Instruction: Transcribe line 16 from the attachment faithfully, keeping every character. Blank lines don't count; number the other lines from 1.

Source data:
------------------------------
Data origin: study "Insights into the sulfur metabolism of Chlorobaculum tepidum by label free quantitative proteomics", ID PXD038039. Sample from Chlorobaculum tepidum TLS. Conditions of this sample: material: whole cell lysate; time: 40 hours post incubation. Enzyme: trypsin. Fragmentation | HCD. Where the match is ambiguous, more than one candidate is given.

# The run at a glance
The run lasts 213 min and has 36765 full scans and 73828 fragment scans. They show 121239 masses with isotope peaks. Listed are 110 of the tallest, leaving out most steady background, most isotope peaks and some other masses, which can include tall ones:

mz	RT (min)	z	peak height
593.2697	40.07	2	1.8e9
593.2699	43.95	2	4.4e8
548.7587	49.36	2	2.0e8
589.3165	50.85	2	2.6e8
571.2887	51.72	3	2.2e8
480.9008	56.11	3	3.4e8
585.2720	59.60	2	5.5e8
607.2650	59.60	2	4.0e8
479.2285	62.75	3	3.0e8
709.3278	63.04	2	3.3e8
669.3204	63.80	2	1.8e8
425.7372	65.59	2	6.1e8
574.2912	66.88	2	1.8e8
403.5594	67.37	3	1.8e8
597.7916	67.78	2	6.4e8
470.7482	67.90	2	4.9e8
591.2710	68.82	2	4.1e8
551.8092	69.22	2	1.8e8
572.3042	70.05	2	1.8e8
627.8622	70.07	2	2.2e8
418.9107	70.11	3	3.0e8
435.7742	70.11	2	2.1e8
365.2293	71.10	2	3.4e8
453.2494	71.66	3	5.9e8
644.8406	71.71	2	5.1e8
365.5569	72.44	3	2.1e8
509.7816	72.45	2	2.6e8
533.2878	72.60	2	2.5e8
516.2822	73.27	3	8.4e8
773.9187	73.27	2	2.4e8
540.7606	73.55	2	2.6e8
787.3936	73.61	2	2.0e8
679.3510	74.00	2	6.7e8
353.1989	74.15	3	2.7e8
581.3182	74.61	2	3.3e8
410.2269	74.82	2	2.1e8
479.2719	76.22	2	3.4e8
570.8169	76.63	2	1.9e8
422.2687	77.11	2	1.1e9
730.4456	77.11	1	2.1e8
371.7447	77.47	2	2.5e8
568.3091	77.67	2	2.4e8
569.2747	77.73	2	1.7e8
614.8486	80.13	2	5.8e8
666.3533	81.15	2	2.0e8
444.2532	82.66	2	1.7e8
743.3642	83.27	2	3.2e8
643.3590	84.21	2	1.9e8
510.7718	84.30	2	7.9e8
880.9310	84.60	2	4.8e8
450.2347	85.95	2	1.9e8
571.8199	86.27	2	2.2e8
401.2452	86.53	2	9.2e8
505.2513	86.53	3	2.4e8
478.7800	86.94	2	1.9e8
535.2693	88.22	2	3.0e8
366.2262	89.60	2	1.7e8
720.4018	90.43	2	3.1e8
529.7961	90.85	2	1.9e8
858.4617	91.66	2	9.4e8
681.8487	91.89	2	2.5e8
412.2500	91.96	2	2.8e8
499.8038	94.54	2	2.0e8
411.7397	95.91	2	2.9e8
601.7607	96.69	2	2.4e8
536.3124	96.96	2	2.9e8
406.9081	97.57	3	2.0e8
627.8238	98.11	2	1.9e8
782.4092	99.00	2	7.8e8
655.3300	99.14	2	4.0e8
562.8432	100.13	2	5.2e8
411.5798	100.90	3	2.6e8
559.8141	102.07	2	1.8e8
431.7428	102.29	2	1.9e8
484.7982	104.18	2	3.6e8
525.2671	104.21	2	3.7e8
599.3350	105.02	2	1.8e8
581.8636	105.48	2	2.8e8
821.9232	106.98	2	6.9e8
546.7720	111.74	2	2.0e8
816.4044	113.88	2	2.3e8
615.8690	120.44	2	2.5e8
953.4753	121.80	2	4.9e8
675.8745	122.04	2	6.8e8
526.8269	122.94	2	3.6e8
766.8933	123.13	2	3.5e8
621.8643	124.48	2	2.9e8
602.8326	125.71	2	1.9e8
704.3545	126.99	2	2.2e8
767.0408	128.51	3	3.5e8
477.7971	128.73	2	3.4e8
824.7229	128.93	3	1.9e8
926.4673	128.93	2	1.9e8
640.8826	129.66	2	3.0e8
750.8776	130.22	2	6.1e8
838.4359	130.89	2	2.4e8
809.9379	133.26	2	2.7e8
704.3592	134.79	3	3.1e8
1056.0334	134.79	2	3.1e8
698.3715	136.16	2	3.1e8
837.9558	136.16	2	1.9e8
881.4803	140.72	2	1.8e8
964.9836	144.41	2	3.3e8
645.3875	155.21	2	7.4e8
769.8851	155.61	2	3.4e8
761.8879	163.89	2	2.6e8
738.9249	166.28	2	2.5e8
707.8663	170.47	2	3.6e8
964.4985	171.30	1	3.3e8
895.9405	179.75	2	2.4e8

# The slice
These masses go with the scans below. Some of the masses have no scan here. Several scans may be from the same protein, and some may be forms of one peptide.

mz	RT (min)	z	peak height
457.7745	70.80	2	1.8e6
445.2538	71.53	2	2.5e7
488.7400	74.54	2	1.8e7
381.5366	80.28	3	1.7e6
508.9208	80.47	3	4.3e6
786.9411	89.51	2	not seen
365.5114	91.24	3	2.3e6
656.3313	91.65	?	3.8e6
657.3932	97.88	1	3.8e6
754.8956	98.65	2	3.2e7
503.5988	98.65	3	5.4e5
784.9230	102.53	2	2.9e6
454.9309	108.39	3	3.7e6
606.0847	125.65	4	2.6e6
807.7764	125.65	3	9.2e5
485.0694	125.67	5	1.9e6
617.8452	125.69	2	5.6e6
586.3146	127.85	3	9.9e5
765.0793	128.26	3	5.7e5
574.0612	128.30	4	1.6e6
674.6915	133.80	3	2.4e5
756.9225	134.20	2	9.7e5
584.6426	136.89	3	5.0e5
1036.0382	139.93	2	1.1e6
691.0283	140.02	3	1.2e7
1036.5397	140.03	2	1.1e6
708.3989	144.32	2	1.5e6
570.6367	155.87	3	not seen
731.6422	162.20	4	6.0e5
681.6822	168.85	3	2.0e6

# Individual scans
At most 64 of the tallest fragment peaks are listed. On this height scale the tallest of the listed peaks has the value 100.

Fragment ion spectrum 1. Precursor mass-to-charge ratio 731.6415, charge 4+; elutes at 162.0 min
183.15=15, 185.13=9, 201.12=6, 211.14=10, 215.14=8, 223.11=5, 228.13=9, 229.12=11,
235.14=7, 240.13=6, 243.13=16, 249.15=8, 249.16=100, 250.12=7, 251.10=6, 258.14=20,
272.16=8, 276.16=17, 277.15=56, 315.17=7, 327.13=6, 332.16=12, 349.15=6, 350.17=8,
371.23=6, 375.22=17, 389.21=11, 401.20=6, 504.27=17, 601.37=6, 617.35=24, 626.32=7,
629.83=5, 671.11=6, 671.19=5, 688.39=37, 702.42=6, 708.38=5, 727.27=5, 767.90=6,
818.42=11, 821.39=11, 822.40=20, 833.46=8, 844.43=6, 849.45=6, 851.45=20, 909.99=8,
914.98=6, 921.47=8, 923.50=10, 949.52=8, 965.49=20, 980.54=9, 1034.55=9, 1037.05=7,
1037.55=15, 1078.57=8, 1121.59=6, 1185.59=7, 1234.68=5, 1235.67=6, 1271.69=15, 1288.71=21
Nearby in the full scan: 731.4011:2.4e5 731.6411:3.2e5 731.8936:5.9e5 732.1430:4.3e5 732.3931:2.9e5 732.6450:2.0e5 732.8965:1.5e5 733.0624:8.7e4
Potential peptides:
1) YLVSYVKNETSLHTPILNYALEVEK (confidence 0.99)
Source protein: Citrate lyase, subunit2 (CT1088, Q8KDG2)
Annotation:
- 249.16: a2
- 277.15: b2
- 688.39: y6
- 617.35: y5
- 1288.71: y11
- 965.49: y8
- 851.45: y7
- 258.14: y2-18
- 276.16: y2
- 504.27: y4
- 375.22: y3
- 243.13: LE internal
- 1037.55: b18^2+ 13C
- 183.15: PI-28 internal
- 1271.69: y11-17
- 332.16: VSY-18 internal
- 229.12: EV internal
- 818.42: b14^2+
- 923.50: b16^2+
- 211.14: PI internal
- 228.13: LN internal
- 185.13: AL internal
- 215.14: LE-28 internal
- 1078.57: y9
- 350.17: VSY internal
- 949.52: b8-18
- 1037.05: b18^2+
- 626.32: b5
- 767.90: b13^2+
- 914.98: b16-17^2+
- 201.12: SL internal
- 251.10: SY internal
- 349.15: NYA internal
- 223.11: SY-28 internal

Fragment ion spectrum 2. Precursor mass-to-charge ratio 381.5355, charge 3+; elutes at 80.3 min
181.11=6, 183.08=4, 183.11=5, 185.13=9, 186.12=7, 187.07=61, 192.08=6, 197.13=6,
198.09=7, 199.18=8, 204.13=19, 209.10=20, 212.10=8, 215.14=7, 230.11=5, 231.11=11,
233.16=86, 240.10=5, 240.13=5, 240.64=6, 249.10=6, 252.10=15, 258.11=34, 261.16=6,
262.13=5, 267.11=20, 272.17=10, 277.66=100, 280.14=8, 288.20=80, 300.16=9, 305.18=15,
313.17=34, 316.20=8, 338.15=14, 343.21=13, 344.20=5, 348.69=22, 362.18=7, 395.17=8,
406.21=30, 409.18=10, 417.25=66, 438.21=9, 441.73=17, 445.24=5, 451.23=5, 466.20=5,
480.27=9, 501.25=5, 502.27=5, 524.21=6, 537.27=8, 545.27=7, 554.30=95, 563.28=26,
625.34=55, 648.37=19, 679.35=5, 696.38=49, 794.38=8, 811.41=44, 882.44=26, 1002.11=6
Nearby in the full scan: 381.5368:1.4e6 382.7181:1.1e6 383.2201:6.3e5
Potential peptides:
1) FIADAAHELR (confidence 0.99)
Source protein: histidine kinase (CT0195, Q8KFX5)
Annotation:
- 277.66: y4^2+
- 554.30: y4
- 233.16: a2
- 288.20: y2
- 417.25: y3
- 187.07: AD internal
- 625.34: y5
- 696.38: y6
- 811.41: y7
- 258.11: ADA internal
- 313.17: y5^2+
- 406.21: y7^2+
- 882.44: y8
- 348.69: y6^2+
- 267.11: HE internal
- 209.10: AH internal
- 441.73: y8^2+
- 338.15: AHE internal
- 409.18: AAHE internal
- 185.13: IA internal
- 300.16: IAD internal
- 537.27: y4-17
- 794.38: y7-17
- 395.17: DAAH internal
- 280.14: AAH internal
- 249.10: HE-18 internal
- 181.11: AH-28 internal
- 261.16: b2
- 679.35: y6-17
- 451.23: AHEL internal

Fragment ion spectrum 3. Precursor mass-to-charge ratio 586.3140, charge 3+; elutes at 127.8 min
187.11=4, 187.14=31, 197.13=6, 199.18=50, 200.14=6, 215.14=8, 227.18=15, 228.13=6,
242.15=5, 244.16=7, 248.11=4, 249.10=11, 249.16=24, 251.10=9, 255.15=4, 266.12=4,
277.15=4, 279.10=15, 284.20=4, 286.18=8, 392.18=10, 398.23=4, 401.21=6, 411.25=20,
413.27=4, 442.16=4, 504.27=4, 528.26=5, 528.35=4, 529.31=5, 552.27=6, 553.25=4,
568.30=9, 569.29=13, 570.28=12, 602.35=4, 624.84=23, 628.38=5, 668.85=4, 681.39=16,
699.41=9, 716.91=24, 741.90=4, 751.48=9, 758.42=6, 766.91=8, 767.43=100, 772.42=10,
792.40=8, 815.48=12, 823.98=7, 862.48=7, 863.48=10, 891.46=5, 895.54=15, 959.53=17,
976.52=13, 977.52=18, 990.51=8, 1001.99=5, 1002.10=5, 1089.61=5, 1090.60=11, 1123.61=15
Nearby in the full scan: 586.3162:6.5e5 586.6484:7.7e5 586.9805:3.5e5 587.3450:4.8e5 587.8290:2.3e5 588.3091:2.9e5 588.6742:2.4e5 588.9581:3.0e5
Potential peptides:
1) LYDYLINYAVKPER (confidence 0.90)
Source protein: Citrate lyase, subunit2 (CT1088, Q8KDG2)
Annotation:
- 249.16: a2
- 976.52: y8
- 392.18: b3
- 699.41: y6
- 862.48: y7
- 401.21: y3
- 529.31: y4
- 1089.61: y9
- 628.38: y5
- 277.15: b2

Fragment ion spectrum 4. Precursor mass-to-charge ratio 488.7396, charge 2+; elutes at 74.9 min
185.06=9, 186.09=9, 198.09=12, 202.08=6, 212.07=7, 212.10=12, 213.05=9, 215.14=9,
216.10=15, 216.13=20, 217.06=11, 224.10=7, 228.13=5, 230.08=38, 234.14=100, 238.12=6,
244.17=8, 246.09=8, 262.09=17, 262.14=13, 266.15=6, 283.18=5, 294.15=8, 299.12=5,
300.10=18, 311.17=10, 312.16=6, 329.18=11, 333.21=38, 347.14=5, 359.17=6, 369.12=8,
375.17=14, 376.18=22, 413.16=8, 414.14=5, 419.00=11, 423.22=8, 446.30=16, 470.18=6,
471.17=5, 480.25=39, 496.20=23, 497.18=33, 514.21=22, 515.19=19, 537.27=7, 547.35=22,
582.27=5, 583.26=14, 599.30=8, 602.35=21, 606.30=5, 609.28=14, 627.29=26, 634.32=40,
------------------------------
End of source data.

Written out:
425.7372	65.59	2	6.1e8